This licentiate thesis sets out to analyse how a retail price decision frame can be understood. It is argued that it is possible to view price determination within retailing by determining the level of rationality and using behavioural theories. In this way, it is possible to use assumptions derived from economics and marketing to establish a decision frame. By taking a management perspective, it is possible to take into consideration how it is assumed that the retailer should strategically manage price decisions, which decisions might be assumed to be price decisions, and which decisions can be assumed to be under the control of the retailer. Theoretically, this licentiate thesis has its foundations in different assumptions about decision frames regarding the level of information collected, the goal of the decisions, and the outcomes of the decisions. Since the concepts that are to be analysed within this thesis are price decisions, the latter part of the theory discusses price decision in specific: sequential price decisions, at the point of the decision, and trade-offs when making a decision. Here, it is evident that a conceptual decision frame that is intended to illustrate price decisions includes several aspects: several decision alternatives and what assumptions of rationality that can be made in relation to the decision frame. A semi-structured literature review was conducted. As a result, it became apparent that two important things in the decision frame were unclear: time assumptions regarding the decisions and the amount of information that is assumed in relation to the different decision alternatives. By using the same articles that were used to adjust the decision frame, a topical study was made in order to determine the time specific assumptions, as well as the analytical level based on the assumed information necessary for individual decision alternatives. This, together with an experimental study, was necessary to be able to discuss the consequences of the rationality assumption. When the retail literature is analysed for the level of rationality and consequences of assuming certain assumptions of rationality, three main things becomes apparent. First, the level of rationality or the assumptions of rationality are seldom made or accounted for in the literature. In fact, there are indications that perfect and bounded rationality assumptions are used simultaneously within studies. Second, although bounded rationality is a recognised theoretical perspective, very few articles seem to use these assumptions. Third, since the outcome of a price decision seems to provide no incremental sale, it is questionable which assumptions of rationality that should be used. It might even be the case that no assumptions of rationality at all should be used. In a broader perspective, the findings from this licentiate thesis show that the assumptions of rationality within retail research is unclear. There is an imbalance between the perspectives used, where the main assumptions seem to be concentrated to perfect rationality. However, it is suggested that by clarifying which assumptions of rationality that is used and using bounded rationality assumptions within research would result in a clearer picture of the multifaceted price decisions that could be assumed within retailing. The theoretical contribution of this thesis mainly surround the identification of how the level of rationality provides limiting assumptions within retail research. Furthermore, since indications show that learning might not occur within this specific context it is questioned whether the basic learning assumption within bounded rationality should be used in this context.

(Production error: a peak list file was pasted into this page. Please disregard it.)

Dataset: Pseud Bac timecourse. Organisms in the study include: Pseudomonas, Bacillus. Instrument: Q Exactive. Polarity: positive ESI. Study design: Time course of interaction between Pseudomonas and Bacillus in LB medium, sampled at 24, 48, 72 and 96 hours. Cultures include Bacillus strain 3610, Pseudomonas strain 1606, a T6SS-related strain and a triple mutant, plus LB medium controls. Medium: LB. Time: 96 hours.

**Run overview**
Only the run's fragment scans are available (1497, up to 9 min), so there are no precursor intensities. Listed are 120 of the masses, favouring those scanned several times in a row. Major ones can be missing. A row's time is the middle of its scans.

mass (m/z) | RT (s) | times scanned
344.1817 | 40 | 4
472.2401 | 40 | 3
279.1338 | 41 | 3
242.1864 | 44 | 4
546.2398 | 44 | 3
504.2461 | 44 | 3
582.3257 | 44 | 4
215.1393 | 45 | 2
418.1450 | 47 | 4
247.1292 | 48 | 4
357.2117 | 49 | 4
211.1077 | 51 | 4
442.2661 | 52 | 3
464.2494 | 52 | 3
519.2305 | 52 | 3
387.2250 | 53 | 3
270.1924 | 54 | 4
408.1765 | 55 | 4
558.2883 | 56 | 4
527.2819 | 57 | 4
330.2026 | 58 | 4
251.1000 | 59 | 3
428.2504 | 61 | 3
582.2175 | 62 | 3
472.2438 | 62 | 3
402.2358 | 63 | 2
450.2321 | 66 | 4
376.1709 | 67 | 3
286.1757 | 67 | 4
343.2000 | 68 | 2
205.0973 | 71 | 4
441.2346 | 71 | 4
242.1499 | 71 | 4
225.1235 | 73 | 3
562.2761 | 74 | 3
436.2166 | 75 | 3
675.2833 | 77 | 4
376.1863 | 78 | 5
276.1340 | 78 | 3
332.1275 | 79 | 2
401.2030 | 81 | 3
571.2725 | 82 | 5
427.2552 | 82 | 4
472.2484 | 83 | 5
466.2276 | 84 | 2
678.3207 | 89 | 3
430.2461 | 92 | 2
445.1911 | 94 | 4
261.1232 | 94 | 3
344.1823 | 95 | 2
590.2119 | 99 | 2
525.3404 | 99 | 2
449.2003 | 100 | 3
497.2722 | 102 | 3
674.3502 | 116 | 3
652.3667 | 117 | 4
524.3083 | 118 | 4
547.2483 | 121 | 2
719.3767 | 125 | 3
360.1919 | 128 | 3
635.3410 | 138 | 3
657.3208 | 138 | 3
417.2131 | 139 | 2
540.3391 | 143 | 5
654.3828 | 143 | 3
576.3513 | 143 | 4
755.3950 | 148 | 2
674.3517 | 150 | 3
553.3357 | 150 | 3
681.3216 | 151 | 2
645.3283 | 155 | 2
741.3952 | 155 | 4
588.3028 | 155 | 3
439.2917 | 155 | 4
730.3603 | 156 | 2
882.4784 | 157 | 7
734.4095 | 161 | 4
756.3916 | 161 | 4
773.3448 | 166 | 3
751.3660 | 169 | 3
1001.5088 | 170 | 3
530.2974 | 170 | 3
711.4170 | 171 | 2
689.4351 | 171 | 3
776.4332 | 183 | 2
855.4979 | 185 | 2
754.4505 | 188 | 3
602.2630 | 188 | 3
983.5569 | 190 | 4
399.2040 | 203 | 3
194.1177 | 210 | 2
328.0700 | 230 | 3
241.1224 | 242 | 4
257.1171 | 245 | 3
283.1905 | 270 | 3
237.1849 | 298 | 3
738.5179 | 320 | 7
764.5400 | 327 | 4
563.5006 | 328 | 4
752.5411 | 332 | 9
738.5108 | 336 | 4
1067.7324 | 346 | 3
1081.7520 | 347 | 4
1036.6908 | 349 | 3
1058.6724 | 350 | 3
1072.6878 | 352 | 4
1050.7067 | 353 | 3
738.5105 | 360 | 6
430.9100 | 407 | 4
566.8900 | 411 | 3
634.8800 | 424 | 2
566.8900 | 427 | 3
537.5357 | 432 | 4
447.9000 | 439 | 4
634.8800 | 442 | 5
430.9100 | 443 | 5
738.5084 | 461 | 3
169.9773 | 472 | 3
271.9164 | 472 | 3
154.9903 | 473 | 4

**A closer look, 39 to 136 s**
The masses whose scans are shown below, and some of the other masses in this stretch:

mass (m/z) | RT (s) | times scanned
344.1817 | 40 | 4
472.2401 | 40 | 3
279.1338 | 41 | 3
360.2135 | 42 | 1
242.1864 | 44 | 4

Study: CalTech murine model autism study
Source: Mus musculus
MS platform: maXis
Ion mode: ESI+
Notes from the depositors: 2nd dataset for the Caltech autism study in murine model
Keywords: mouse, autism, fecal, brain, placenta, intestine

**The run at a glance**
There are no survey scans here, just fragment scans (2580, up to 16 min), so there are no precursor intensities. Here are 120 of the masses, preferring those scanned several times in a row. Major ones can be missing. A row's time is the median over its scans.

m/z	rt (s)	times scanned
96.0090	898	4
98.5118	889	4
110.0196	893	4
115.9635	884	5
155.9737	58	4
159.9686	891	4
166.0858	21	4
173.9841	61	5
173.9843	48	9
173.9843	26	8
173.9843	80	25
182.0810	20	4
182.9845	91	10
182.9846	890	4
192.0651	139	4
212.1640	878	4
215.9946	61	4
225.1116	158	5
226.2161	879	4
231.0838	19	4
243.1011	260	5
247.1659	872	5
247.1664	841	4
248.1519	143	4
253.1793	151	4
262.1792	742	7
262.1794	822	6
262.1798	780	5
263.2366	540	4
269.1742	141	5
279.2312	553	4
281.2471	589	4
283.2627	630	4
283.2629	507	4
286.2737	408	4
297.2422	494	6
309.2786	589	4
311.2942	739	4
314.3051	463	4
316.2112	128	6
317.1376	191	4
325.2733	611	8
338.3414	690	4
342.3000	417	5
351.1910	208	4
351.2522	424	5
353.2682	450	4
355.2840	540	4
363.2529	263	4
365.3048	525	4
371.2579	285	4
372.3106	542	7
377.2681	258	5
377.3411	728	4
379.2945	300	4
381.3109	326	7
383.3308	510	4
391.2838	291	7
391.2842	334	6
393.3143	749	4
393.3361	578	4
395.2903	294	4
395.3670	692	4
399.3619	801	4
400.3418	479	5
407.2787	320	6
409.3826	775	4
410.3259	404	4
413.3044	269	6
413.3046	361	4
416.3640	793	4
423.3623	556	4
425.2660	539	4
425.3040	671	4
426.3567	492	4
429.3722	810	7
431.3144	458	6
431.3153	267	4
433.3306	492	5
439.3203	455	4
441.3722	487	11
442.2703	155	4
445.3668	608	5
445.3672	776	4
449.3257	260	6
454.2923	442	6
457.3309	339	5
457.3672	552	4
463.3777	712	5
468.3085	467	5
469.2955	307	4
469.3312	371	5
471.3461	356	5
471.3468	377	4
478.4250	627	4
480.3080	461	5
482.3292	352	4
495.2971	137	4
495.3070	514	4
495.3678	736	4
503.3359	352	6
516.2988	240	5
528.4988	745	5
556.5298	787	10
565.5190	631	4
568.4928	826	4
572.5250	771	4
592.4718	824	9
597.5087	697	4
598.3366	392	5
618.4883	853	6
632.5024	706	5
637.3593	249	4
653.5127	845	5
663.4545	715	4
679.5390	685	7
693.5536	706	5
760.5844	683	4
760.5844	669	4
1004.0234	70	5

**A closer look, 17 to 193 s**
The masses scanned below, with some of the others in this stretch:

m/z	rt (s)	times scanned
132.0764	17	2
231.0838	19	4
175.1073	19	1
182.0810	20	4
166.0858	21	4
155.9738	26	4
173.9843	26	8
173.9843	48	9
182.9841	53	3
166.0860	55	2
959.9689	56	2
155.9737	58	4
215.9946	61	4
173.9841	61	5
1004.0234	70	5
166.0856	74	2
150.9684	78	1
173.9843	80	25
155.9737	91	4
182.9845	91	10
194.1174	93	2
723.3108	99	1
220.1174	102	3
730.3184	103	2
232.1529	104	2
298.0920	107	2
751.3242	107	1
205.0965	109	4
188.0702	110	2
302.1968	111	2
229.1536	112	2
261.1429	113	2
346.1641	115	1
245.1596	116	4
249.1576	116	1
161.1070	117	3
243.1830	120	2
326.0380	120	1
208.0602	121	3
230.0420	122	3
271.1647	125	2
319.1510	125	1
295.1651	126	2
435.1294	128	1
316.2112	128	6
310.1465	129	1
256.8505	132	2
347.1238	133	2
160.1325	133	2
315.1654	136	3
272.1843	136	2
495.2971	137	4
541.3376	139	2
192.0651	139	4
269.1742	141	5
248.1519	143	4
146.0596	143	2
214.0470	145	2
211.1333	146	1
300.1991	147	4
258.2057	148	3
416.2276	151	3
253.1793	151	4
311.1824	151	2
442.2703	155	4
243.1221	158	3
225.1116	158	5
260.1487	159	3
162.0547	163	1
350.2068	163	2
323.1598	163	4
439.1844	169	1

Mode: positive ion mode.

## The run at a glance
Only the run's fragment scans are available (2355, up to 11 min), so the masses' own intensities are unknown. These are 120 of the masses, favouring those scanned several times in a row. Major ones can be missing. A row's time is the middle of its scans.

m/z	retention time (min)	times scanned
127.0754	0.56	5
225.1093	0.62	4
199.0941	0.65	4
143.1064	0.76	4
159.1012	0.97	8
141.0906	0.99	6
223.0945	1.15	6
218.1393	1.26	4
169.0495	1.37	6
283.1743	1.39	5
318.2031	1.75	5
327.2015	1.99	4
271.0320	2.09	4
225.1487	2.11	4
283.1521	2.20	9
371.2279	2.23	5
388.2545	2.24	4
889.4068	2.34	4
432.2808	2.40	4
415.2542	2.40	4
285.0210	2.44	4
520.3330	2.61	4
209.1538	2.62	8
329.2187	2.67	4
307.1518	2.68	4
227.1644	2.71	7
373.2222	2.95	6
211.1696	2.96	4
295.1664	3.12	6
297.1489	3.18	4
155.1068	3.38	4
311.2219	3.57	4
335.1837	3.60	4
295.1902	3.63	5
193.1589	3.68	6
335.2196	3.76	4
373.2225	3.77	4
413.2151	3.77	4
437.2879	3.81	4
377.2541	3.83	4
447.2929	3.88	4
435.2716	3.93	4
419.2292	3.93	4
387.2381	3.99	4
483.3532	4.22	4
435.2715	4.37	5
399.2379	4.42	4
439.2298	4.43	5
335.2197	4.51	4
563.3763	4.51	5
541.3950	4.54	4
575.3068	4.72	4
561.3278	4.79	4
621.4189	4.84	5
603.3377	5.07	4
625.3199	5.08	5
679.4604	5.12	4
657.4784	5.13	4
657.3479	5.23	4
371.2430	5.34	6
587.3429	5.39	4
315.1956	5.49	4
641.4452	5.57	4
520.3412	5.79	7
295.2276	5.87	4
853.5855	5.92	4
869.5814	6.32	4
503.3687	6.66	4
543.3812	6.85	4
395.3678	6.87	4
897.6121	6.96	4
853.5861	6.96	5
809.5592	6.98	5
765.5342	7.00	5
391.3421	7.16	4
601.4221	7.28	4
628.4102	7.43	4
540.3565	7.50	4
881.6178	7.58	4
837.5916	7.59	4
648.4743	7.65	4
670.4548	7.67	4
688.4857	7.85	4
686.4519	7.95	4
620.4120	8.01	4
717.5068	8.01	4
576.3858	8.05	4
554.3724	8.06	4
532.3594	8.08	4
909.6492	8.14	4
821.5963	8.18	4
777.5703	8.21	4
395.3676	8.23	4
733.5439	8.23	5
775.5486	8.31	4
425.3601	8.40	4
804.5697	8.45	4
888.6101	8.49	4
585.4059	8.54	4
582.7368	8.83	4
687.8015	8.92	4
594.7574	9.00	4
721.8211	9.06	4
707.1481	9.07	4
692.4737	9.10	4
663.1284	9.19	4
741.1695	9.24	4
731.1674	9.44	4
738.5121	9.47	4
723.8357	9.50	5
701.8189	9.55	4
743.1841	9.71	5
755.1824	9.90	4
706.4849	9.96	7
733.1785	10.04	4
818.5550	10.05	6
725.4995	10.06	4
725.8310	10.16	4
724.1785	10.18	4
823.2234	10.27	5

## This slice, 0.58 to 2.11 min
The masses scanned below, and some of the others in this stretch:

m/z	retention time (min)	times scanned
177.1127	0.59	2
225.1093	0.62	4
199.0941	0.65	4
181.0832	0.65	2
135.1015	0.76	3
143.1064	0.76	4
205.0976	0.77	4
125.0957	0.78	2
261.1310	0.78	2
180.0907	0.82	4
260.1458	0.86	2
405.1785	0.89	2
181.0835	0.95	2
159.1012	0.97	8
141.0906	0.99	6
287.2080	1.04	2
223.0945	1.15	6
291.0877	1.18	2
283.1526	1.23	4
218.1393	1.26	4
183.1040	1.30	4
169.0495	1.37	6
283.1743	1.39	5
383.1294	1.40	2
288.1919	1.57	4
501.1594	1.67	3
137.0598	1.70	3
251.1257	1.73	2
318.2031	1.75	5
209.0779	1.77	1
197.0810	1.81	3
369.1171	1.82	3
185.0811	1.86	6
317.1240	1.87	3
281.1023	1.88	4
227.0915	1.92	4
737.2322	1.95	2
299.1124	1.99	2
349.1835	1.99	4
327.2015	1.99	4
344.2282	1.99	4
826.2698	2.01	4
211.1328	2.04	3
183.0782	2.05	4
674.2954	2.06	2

Örebro university , 2015.